Today is the 500th anniversary of Martin Luther nailing his theses to the door of the cathedral in Wittenberg, Germany, an act regarded as the beginning of the Protestant Reformation.
Today at Liberty Island Media we celebrate this date with the recent publication of Quin Hillyer’s Mad Jones, Heretic, the first book in The Accidental Prophet series. What drives the story of Quin’s novel is its protagonist Mad Jones, responding to devastating family tragedy by writing a set of religious theses and then nailing them to church doors around his Southern community. This act and the theses’ moving, yet provocative ideas about God, religion, and how to live, propel Mad into a new life, that of a celebrity preacher and self-help guru. This first novel reveals Mad’s rise to prominence; the second, Mad Jones Hero, will reveal what he discovers when he gets there; and the final, Mad Jones Agonistes, will follow the law that what comes up must also fall down.
I am the editor of Quin’s Mad Jones series and am deeply proud of my contribution in helping to bring this story out for the world to enjoy and appreciate. I chose to edit Quin’s series for many reasons, and I’ll begin to unpack them over the next few weeks and months in blog posts here at LibertyIslandMag.com. For today, though, I’ll emphasize one that’s appropriate for today’s anniversary.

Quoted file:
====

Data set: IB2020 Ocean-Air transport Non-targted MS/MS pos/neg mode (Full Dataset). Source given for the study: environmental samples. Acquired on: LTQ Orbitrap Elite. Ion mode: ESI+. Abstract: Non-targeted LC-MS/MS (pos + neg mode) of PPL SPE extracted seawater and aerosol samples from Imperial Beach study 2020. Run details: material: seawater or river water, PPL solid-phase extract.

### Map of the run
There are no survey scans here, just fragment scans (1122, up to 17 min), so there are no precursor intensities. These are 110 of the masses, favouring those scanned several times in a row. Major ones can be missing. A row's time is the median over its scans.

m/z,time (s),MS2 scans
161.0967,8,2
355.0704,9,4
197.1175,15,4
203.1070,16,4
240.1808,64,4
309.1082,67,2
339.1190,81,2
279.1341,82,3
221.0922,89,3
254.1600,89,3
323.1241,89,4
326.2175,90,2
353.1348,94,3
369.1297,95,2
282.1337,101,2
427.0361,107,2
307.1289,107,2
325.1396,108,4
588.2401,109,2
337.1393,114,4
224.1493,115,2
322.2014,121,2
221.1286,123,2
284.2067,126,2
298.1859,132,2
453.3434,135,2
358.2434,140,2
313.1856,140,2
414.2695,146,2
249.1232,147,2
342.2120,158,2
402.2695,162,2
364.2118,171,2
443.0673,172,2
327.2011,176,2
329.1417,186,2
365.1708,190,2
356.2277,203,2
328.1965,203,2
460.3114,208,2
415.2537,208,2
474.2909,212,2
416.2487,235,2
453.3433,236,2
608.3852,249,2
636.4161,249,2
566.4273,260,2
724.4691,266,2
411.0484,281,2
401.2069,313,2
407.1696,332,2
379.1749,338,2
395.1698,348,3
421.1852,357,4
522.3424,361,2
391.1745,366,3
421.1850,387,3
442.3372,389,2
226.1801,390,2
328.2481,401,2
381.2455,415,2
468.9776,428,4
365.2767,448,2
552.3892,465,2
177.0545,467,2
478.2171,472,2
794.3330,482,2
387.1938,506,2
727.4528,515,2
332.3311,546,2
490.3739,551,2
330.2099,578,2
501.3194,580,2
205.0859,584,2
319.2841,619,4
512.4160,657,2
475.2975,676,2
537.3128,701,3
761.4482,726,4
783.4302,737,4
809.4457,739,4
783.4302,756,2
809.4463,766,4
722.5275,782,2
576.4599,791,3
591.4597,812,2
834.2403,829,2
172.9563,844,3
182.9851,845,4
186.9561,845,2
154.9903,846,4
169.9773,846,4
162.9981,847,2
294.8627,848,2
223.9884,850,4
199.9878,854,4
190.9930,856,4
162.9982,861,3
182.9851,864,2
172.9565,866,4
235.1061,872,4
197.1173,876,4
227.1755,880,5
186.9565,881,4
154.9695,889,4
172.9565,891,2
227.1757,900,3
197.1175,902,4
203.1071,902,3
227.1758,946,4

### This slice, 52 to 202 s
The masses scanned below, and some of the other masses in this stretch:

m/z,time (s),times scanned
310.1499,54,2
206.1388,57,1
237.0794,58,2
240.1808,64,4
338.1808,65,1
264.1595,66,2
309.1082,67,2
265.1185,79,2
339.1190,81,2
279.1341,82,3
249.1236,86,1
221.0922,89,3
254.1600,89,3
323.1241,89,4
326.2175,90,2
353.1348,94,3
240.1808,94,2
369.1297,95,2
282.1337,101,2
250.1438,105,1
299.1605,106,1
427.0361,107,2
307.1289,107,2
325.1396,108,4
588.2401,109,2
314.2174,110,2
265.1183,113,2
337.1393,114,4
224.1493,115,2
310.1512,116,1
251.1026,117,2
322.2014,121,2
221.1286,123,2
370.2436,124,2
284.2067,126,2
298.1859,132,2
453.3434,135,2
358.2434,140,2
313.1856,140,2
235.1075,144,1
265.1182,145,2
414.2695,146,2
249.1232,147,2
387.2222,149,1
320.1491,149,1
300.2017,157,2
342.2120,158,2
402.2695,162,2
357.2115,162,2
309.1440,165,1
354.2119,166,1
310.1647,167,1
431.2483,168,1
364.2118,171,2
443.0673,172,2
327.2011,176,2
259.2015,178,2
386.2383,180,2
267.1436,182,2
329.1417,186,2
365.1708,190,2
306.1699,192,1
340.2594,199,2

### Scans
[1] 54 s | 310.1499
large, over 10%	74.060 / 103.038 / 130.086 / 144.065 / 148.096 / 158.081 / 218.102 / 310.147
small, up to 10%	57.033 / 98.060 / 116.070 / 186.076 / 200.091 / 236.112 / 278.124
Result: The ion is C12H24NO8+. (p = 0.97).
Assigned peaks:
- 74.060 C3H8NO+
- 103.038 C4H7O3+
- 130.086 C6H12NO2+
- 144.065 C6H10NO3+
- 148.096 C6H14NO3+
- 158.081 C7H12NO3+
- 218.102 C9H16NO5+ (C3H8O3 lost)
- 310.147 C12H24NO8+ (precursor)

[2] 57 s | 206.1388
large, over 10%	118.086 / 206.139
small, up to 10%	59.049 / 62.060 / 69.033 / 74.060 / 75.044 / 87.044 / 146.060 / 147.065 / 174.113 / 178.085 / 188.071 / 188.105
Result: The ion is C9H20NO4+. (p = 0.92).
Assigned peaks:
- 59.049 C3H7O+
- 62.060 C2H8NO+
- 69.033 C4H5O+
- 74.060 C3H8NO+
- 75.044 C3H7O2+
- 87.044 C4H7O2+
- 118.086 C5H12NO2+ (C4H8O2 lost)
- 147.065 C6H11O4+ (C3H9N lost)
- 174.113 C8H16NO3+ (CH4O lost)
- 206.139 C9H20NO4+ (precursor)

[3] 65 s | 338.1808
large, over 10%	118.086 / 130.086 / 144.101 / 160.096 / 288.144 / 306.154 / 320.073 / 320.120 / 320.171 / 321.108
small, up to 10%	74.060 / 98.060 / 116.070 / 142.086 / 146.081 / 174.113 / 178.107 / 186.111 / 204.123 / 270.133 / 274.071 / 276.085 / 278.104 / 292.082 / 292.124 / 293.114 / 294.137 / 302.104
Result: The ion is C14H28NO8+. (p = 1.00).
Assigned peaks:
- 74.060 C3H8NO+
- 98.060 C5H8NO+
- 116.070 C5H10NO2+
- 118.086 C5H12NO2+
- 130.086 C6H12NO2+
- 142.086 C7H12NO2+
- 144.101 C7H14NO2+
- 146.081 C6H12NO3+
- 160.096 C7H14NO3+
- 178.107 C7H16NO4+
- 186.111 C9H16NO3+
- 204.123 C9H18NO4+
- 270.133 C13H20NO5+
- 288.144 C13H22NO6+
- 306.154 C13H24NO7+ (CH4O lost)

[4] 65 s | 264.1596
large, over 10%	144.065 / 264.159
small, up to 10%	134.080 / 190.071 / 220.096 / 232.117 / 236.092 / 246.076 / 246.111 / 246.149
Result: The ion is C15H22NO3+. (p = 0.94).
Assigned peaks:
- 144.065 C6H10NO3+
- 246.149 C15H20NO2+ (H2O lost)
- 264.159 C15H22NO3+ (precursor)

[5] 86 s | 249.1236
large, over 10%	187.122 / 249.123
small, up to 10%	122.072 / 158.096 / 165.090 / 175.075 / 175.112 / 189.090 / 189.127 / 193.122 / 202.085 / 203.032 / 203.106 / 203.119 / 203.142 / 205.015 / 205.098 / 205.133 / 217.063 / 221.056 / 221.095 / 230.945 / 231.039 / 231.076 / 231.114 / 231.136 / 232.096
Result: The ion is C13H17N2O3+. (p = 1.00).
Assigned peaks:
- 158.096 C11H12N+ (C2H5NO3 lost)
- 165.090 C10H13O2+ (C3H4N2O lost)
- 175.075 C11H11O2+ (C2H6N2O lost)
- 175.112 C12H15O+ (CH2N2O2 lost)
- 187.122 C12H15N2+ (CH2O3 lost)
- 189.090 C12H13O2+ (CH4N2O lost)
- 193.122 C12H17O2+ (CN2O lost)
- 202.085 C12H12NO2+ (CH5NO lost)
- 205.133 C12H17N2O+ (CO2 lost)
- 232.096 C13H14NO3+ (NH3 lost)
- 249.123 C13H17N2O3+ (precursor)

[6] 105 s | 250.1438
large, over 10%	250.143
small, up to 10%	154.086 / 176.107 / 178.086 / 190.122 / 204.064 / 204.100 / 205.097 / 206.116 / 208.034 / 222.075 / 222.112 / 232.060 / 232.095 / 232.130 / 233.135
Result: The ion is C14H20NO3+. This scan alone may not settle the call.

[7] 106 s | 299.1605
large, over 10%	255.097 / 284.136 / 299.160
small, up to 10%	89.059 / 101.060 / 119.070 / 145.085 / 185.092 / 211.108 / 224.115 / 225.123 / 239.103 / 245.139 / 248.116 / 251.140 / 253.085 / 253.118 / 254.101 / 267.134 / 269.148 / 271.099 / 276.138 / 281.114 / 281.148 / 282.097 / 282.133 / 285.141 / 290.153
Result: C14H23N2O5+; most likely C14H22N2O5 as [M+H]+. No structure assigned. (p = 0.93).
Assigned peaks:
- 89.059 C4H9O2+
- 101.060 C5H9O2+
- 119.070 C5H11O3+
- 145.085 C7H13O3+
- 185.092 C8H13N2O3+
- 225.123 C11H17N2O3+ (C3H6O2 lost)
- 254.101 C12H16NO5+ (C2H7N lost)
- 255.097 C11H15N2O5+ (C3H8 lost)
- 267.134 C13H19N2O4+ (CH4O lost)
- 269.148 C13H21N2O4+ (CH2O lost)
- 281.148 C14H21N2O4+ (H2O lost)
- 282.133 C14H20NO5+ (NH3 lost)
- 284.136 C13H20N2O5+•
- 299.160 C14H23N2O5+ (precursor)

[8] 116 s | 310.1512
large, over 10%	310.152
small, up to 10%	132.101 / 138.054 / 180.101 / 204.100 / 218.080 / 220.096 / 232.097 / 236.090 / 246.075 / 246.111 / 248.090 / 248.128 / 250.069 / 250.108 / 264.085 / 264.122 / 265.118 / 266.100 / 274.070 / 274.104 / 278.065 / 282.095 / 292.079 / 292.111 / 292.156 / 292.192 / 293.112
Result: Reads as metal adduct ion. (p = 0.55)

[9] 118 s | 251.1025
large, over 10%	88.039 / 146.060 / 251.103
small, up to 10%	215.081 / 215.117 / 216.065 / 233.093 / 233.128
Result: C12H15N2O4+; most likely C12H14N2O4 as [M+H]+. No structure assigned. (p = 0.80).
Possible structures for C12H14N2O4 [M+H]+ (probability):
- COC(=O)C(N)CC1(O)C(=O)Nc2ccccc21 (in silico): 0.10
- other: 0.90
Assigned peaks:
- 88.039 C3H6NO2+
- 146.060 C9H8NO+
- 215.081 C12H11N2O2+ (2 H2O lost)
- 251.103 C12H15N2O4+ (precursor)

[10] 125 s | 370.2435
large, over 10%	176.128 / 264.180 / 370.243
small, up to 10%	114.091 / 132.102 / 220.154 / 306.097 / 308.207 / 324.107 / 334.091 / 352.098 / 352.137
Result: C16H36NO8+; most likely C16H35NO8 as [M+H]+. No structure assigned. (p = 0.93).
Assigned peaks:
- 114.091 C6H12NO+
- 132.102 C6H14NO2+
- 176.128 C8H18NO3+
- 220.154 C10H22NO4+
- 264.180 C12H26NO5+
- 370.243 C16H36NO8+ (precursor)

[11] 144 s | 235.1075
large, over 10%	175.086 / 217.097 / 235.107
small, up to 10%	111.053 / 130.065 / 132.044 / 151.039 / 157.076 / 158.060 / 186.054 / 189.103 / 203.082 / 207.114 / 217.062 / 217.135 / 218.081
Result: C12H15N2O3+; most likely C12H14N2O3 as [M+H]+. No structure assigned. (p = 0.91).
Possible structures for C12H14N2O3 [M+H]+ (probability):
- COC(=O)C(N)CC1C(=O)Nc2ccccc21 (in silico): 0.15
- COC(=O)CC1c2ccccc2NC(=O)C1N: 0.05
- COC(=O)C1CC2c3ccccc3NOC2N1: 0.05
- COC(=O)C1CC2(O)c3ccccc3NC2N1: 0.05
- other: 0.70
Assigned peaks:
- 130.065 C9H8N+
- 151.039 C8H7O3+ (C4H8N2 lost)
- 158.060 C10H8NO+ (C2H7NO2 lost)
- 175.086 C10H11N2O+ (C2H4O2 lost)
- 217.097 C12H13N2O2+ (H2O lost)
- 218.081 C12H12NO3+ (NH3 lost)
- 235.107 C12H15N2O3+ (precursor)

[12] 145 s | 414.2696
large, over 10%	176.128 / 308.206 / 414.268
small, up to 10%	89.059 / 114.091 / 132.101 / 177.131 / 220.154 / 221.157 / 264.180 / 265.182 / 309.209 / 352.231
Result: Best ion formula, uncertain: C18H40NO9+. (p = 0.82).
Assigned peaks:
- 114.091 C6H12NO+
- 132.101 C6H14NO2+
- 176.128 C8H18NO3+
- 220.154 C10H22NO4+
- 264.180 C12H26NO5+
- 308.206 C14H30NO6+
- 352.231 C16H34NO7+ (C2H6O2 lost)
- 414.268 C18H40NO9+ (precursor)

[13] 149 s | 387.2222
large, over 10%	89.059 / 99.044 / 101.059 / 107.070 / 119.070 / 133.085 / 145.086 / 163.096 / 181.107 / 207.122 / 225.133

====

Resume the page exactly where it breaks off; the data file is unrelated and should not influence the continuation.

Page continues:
There exists a particularly Western archetype running from the historical Luther to the character of Madison Jones, and that manifests within Quin himself too. What unites all three is a willingness to stand alone as an individual, Bible in hand as the authoritative moral map, and take a stand at times when it’s easier to just go with the crowd. Central to the meaning of Luther and his satirical reinvention Mad Jones is the all-important notion that no individual or institution possesses the authority to impose a single “correct” interpretation of scripture.
The roots of our first amendment religious liberties lie in the nails that affixed the theses to the cathedral door 500 years ago. Yet even today the radical notions of religious freedom and theological tolerance remain controversial and challenging to Americans, with some leaders and constituencies wanting to impose religious tests for political leaders. Throughout history it has been because of individuals standing up to the majority mob, even at personal danger to themselves, to create and then defend our right today to believe and preach as we will. Editing Quin’s Mad Jones books has helped inspire me to appreciate these values more deeply; I’m certain that those who read them will also come to feel and understand the importance of what religious liberty means today compared to what Luther encountered 500 years ago today…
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This post will act as a depository for links to articles, blog posts, and social media about Mad Jones, Heretic:

Writings by Quin on Mad Jones, Heretic at National Review, NRO’s The Corner, PJ Media’s faith section, the Washington Examiner, and his homepage.
Writings by others on Mad Jones, Heretic: Alabama Today,The Art and Craft of Living Well, and Lagniappe Weekly.
An audio interview from a radio appearance: the Jim Engster show  
Also, click here to read the novel’s opening excerpt. (Note: the ebook of Mad Jones, Heretic will be available shortly.)